Definity seeks place among top five Canadian property & casualty insurers following IPO

·2 min read

By Nichola Saminather

TORONTO (Reuters) - Definity Financial Corp will rely on both organic growth and acquisitions to become one of the top five property and casualty (P&C) insurers in Canada, with last week's initial public offering (IPO) paving the way for it to advance its growth plans, its chief executive said on Wednesday.

Definity raised C$2.1 billion ($1.7 billion) last week in one of Canada's biggest IPOs ahead of its trading debut on the Toronto stock exchange.

"As a mutual company, we were limited in our access to capital," CEO Rowan Saunders said on a media call. "Now, following the IPO, we've finally placed ourselves in a position to compete and continue to grow."

Definity, the seventh-largest P&C insurer in Canada, expects premiums from Sonnet, its digital direct-to-consumer offering, to double in the next couple of years from C$250 million at the end of last year, Saunders said.

Canada's P&C insurance market, with C$210 billion in total assets, is dominated by Intact Financial, Desjardins Group and Aviva Group. Rising premiums and industry consolidation have kept the industry profitable despite increasing claims from the pandemic and natural disasters.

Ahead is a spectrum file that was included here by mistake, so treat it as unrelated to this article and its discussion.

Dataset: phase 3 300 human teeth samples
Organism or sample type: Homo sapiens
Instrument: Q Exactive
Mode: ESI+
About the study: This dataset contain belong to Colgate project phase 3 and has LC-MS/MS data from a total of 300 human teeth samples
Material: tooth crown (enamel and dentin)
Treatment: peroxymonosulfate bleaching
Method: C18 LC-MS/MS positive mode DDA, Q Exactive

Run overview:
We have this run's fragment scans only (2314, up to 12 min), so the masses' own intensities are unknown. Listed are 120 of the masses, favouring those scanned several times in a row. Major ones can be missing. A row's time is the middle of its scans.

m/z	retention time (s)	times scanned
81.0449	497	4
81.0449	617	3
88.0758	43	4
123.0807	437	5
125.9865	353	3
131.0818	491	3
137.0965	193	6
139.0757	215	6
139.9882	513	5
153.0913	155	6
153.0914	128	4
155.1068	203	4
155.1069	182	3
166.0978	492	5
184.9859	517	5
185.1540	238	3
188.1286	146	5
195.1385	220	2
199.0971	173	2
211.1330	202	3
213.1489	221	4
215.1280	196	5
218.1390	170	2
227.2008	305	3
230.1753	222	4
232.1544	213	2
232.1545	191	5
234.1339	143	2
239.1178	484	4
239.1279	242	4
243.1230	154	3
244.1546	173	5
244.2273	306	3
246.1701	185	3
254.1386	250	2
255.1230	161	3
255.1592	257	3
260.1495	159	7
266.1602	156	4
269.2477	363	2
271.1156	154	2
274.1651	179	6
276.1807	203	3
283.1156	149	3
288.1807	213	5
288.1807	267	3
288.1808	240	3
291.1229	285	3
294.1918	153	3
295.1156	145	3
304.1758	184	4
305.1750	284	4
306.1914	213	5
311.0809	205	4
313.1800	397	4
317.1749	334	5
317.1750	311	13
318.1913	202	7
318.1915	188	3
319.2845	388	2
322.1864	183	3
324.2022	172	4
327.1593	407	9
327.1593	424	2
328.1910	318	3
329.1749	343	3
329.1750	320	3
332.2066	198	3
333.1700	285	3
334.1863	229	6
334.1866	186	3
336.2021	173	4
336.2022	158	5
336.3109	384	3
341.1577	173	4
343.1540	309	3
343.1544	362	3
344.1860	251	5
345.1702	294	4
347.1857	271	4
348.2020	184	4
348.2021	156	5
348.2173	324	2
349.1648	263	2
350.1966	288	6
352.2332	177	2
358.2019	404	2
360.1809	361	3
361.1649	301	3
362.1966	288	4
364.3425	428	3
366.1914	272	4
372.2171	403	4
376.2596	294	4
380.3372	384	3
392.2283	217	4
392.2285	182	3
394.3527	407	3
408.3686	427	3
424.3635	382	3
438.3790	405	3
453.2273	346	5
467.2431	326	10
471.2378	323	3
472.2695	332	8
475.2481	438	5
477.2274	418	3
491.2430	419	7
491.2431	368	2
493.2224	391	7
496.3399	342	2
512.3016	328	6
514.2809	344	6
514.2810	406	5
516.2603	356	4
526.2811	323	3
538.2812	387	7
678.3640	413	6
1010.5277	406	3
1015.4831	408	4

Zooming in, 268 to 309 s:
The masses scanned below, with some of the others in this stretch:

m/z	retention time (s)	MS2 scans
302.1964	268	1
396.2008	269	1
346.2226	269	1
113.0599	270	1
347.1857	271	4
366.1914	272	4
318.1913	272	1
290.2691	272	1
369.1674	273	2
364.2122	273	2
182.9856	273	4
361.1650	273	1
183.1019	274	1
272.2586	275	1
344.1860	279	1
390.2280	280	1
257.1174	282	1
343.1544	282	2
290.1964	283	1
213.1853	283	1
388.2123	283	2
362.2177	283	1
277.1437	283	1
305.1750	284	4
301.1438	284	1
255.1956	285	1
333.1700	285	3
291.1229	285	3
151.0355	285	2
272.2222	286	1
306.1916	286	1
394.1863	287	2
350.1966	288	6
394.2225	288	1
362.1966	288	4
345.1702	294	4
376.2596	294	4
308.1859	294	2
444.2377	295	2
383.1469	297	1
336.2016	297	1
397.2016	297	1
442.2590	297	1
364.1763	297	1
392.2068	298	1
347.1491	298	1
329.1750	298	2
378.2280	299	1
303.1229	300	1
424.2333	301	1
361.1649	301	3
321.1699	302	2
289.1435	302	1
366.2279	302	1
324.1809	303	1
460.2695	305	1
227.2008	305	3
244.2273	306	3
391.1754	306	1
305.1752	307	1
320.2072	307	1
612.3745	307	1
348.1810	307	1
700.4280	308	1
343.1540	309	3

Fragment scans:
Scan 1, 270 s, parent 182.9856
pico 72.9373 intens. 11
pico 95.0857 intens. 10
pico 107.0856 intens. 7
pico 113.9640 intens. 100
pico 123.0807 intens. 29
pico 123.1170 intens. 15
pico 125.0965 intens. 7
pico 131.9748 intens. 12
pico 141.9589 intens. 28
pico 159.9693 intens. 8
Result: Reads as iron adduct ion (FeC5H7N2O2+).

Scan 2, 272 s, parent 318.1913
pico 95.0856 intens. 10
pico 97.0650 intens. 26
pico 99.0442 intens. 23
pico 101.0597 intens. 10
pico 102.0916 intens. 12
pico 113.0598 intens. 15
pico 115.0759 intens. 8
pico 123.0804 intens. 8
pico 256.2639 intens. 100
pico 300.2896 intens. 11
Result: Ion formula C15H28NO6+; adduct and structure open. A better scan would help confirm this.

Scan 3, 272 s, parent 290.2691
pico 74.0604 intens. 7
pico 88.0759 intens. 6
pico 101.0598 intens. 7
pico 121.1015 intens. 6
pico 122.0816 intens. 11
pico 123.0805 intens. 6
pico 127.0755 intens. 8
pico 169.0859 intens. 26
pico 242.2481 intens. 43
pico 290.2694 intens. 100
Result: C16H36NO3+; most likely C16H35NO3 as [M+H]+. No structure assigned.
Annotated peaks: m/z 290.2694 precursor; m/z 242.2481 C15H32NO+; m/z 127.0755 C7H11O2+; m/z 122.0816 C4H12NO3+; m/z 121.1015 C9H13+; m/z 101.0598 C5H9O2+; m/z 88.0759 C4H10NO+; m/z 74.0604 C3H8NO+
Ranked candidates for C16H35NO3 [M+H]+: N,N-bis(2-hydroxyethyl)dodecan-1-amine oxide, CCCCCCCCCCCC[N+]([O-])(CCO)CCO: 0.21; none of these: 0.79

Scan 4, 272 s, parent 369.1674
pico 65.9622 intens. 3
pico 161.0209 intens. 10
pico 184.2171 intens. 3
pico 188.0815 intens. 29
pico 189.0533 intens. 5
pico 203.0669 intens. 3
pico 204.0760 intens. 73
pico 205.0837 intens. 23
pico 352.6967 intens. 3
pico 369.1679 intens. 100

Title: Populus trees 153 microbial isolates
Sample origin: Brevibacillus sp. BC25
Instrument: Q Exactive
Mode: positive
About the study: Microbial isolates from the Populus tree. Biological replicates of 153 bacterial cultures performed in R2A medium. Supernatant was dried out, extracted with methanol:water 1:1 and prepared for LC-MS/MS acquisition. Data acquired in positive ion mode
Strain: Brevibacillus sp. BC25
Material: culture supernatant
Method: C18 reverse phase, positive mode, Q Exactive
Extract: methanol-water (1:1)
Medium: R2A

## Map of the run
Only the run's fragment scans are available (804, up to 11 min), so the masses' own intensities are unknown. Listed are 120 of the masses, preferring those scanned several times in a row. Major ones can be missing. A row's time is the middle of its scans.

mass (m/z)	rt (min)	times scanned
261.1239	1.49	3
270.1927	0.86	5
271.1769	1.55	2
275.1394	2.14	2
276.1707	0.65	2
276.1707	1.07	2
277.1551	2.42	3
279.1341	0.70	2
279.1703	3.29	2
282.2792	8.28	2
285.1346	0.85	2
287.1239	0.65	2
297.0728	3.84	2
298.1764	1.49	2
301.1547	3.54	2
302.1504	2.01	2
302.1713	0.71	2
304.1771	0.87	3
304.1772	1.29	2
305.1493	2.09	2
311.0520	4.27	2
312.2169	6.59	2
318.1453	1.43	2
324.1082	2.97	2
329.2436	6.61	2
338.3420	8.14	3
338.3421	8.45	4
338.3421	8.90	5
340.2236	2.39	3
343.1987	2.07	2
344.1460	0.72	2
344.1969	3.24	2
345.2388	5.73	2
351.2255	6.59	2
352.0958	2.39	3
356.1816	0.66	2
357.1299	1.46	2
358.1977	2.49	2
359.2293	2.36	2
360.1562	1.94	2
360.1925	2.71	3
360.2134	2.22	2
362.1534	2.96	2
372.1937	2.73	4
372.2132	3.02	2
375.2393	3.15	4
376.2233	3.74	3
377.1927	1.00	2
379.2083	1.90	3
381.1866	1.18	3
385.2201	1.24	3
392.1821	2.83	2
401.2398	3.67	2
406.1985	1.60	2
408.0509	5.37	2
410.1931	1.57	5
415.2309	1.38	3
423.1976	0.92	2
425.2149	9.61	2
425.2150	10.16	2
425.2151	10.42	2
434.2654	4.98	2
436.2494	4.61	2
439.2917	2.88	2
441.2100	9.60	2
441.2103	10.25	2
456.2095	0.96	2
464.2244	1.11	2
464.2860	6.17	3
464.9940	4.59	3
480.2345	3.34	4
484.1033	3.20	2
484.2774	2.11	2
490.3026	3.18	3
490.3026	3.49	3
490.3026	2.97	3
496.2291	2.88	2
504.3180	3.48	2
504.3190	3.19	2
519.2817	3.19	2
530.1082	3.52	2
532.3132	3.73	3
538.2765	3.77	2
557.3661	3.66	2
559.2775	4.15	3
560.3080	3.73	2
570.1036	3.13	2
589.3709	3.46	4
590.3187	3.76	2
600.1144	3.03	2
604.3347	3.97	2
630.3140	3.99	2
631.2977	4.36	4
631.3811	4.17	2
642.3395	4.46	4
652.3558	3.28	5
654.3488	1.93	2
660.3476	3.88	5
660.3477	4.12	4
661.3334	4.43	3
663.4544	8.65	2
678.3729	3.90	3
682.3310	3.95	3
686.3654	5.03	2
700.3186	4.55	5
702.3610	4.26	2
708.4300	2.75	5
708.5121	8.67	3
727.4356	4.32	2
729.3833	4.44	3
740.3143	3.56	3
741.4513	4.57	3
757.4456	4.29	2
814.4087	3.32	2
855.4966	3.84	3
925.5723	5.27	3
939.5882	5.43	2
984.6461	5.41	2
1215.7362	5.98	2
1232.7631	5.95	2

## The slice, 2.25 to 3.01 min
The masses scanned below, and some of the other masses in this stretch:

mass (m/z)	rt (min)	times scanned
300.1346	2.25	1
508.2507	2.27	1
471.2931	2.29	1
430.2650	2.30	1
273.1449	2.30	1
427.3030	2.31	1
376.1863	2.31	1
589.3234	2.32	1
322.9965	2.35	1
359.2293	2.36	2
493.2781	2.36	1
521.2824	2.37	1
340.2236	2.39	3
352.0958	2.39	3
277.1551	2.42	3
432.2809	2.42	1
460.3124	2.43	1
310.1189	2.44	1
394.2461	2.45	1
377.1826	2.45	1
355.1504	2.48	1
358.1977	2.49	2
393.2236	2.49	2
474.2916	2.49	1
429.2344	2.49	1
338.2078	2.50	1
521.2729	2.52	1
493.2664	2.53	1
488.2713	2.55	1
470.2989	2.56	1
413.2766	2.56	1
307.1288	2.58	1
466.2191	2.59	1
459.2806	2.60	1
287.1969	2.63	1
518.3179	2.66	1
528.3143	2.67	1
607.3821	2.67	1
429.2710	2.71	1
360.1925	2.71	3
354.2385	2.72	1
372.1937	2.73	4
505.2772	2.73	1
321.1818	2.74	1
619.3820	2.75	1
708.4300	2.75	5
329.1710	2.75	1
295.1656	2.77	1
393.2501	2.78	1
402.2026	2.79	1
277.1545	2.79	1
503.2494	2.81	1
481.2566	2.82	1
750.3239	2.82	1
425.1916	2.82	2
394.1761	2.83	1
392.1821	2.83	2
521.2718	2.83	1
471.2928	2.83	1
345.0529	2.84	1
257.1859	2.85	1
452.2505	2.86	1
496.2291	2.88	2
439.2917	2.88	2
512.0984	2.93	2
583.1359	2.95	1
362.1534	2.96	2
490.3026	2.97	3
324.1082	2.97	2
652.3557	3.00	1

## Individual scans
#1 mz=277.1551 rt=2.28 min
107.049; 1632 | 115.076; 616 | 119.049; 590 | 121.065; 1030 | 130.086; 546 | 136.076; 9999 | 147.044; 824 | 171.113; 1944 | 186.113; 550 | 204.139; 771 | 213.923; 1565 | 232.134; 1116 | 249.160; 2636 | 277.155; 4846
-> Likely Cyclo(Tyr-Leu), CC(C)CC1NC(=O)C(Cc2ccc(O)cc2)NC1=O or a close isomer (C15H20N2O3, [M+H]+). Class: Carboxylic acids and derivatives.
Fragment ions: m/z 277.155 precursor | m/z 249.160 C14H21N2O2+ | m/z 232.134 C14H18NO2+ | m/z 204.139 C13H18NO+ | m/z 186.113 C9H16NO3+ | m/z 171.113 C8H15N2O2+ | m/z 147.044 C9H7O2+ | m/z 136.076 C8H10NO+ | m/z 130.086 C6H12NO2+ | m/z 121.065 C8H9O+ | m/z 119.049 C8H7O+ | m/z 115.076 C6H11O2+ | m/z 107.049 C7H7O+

Definity was previously known as Economical Mutual Insurance Co.

Definity's personal lines systems are built for a "much bigger business than they are today," so the company is also looking for an acquisition that will allow it to scale up, he said.

Definity also plans to expand its commercial insurance offering, which serves primarily small to medium-sized enterprises, into bigger middle-market companies and specialty insurance, Saunders said.

Saunders said that while the recent surge in inflation will affect costs of claims, the repricing of policies every year will help offset some of the higher costs. The company also reinvests bonds at higher yields when they roll over, he said.

"The changing interest rate environment is manageable," he said.

($1 = 1.2666 Canadian dollars)

(Reporting By Nichola Saminather; Editing by Mark Porter)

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